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224
Motivations for an arbitrary precision interval arithmetic and the MPFI library
 Reliable Computing
, 2002
"... Nowadays, computations involve more and more operations and consequently errors. The limits of applicability of some numerical algorithms are now reached: for instance the theoretical stability of a dense matrix factorization (LU or QR) is ensured under the assumption that n 3 u < 1, where n is the ..."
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Cited by 29 (7 self)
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Nowadays, computations involve more and more operations and consequently errors. The limits of applicability of some numerical algorithms are now reached: for instance the theoretical stability of a dense matrix factorization (LU or QR) is ensured under the assumption that n 3 u < 1, where n is the dimension of the matrix and u = 1 + − 1, with 1 + the smallest floatingpoint larger than 1; this means that n must be less than 200,000, which is almost reached by modern simulations. The numerical quality of solvers is now an issue, and not only their mathematical quality. Let us cite studies performed by the CEA (French Nuclear Agency) on the simulation of nuclear plant accidents and also softwares controlling and possibly correcting numerical programs, such as Cadna [10] or Cena [20]. Another approach consists in computing with certified enclosures, namely interval arithmetic [21, 2, 18]. The fundamental principle of this arithmetic consists in replacing every number by an interval enclosing it. For instance, π cannot be exactly represented using a binary or decimal arithmetic, but it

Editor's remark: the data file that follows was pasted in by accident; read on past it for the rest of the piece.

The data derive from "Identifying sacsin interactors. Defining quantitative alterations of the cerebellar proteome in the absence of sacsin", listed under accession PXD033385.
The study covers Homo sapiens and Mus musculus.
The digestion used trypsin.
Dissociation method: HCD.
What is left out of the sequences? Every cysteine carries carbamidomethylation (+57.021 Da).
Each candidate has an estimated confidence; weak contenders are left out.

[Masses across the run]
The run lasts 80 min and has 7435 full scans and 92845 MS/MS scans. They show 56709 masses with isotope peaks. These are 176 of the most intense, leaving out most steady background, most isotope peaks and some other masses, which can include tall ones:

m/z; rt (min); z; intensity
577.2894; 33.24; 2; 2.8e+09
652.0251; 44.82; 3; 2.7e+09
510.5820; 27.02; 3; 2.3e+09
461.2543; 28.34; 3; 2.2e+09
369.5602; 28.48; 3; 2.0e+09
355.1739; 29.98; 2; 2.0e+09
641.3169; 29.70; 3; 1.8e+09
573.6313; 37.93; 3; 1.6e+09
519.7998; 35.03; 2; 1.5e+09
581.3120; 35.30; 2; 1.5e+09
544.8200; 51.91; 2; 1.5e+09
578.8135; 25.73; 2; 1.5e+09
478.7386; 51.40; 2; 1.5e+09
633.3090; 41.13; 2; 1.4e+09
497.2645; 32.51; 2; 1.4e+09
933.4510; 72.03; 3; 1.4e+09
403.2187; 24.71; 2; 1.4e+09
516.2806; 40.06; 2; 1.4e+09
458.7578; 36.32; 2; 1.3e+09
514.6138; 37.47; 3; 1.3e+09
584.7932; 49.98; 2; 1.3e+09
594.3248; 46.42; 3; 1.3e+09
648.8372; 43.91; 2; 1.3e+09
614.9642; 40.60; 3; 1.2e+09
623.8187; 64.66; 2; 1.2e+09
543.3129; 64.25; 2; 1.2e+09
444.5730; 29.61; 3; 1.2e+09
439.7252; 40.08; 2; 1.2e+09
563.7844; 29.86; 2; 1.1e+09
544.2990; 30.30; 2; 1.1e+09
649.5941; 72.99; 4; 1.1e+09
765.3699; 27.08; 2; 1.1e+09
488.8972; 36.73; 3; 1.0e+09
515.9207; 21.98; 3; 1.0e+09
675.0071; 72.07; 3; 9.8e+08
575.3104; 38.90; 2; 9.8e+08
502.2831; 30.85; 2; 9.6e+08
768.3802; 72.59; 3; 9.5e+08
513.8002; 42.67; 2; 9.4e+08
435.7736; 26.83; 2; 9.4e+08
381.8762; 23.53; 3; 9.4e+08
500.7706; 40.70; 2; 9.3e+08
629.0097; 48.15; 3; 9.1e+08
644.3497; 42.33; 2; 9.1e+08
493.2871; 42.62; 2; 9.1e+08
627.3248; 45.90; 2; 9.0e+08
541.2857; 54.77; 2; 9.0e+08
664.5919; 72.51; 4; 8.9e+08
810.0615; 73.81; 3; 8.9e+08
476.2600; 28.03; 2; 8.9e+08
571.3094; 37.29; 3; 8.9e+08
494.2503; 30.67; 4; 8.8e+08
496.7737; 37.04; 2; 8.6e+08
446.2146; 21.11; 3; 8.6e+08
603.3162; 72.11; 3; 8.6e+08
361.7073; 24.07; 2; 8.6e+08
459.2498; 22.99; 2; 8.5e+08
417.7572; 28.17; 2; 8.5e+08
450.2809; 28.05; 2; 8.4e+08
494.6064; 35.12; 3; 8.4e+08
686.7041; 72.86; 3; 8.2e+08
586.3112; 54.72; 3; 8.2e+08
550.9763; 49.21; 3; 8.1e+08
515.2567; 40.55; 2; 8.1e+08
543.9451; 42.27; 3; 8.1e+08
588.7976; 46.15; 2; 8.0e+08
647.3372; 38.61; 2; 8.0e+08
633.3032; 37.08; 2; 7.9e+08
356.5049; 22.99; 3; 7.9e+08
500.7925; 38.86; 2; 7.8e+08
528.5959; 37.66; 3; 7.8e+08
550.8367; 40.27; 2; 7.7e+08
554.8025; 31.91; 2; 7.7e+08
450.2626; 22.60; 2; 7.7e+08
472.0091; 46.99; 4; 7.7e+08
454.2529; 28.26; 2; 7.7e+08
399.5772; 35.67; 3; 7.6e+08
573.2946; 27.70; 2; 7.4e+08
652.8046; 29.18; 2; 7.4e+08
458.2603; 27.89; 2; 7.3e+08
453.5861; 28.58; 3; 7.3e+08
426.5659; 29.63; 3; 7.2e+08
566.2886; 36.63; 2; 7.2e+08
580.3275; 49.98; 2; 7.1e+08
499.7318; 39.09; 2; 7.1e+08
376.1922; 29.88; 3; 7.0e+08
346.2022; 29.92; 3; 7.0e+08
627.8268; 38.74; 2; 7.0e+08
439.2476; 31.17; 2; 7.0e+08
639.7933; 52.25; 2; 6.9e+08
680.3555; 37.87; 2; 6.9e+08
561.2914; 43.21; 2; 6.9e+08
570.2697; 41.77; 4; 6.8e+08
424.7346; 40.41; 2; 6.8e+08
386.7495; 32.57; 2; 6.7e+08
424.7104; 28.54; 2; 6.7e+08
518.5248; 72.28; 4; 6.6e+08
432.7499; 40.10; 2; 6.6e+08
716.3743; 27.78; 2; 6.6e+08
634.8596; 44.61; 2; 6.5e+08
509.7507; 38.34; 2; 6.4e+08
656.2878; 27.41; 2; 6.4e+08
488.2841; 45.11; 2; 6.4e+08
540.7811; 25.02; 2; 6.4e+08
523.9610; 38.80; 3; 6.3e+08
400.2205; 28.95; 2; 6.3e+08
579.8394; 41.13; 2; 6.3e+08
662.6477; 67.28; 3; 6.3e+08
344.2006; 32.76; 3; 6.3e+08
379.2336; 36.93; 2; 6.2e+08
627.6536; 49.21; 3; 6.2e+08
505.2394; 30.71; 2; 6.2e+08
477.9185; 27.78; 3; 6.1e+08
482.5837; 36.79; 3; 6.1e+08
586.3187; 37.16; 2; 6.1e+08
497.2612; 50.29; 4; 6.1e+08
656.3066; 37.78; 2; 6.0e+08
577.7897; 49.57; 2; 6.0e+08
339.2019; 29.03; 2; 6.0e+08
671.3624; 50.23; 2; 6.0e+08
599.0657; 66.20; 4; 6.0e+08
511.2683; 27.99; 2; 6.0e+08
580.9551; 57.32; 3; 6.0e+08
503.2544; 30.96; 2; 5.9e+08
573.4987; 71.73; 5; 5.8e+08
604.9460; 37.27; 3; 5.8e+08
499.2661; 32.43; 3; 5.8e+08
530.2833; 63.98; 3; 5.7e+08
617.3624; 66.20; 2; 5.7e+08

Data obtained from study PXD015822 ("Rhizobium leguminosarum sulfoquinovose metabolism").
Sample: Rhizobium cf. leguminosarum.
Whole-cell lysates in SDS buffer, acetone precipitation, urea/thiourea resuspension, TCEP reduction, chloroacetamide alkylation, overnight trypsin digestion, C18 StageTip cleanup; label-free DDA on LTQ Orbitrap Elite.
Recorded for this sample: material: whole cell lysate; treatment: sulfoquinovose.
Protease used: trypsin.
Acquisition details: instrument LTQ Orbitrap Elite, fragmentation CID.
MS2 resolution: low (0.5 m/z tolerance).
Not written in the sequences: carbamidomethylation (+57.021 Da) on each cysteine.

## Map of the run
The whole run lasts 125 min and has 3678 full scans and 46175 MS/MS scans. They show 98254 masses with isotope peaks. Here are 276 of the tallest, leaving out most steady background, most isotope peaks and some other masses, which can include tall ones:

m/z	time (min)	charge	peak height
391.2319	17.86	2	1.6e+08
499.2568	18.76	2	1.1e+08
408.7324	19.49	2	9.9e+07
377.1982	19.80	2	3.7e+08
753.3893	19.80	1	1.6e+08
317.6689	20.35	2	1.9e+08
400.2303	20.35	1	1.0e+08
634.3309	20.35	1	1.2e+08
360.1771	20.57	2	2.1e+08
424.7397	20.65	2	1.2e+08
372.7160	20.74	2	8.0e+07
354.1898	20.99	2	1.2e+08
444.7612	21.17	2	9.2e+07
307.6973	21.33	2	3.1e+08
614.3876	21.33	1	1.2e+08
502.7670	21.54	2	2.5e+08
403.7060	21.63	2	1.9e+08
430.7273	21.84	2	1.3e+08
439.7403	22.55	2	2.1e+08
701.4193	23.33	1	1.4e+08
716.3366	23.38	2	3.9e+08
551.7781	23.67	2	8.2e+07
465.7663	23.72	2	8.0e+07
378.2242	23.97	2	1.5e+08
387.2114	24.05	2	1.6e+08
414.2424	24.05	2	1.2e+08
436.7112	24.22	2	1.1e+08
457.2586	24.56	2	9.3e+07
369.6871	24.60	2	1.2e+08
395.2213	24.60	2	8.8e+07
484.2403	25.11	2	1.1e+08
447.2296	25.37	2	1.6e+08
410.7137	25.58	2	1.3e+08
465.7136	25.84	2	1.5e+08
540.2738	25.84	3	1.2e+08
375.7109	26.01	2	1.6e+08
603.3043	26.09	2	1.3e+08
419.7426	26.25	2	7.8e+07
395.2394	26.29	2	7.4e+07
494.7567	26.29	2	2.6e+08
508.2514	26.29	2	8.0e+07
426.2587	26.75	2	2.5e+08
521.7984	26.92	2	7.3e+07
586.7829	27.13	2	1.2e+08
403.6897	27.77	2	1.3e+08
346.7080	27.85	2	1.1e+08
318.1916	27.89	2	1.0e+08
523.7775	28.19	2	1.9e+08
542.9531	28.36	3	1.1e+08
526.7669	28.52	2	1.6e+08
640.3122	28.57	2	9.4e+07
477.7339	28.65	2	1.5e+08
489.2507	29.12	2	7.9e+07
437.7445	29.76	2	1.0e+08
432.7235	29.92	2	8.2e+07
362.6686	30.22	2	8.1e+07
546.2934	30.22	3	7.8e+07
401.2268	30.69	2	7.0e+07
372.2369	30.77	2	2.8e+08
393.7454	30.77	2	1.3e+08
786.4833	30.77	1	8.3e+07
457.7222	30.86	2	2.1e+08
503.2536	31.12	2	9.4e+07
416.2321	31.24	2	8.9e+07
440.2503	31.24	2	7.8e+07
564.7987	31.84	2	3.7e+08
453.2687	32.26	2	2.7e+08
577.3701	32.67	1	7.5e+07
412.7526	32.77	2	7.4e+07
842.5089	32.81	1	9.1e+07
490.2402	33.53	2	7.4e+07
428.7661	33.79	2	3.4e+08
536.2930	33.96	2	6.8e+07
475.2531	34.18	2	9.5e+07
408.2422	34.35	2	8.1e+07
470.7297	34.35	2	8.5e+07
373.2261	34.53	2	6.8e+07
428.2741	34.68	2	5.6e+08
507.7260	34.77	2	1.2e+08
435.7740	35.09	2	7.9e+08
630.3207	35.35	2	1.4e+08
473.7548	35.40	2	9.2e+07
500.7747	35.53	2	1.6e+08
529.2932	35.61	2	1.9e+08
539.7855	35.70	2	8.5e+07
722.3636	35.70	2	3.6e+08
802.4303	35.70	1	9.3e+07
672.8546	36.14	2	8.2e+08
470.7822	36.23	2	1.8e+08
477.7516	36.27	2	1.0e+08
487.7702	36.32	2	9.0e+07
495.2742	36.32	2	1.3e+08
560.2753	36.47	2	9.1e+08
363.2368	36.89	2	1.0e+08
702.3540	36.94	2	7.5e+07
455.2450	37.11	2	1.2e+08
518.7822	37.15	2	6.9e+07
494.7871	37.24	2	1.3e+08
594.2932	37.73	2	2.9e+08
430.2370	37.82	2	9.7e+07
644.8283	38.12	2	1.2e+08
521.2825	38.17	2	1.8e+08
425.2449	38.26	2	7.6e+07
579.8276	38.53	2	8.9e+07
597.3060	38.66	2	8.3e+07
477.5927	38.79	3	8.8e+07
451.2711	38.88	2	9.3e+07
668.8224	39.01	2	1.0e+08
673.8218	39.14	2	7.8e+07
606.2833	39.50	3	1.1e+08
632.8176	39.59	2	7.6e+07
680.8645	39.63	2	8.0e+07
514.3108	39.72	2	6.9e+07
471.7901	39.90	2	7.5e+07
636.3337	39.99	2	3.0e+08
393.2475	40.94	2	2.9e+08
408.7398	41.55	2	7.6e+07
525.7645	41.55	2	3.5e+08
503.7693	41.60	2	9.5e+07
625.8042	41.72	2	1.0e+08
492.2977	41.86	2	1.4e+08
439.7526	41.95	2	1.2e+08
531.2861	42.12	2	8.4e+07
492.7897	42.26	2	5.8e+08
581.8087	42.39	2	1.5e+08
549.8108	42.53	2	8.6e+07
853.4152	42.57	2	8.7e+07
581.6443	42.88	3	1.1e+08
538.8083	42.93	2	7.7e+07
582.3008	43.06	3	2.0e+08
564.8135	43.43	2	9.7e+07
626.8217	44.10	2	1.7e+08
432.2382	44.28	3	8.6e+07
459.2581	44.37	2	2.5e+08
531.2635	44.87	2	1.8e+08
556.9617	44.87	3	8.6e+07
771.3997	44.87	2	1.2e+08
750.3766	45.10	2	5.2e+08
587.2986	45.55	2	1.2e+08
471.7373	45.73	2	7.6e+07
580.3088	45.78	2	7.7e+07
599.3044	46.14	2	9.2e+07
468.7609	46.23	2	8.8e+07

Solving the Forward Kinematics of a GoughType Parallel Manipulator with Interval Analysis
, 2004
"... We consider in this paper a Goughtype parallel robot and we present an efficient algorithm based on interval analysis that allows us to solve the forward kinematics, i.e., to determine all the possible poses of the platform for given joint coordinates. This algorithm is numerically robust as numeri ..."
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Cited by 28 (9 self)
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We consider in this paper a Goughtype parallel robot and we present an efficient algorithm based on interval analysis that allows us to solve the forward kinematics, i.e., to determine all the possible poses of the platform for given joint coordinates. This algorithm is numerically robust as numerical roundoff errors are taken into account; the provided solutions are either exact in the sense that it will be possible to refine them up to an arbitrary accuracy or they are flagged only as a "possible" solution as either the numerical accuracy of the computation does not allow us to guarantee them or the robot is in a singular configuration. It allows us to take into account physical and technological constraints on the robot (for example, limited motion of the passive joints). Another advantage is that, assuming realistic constraints on the velocity of the robot, it is competitive in term of computation time with a realtime algorithm such as the Newton scheme, while being safer.
Novel Approaches to Numerical Software with Result Verification
 NUMERICAL SOFTWARE WITH RESULT VERIFICATION, INTERNATIONAL DAGSTUHL SEMINAR, DAGSTUHL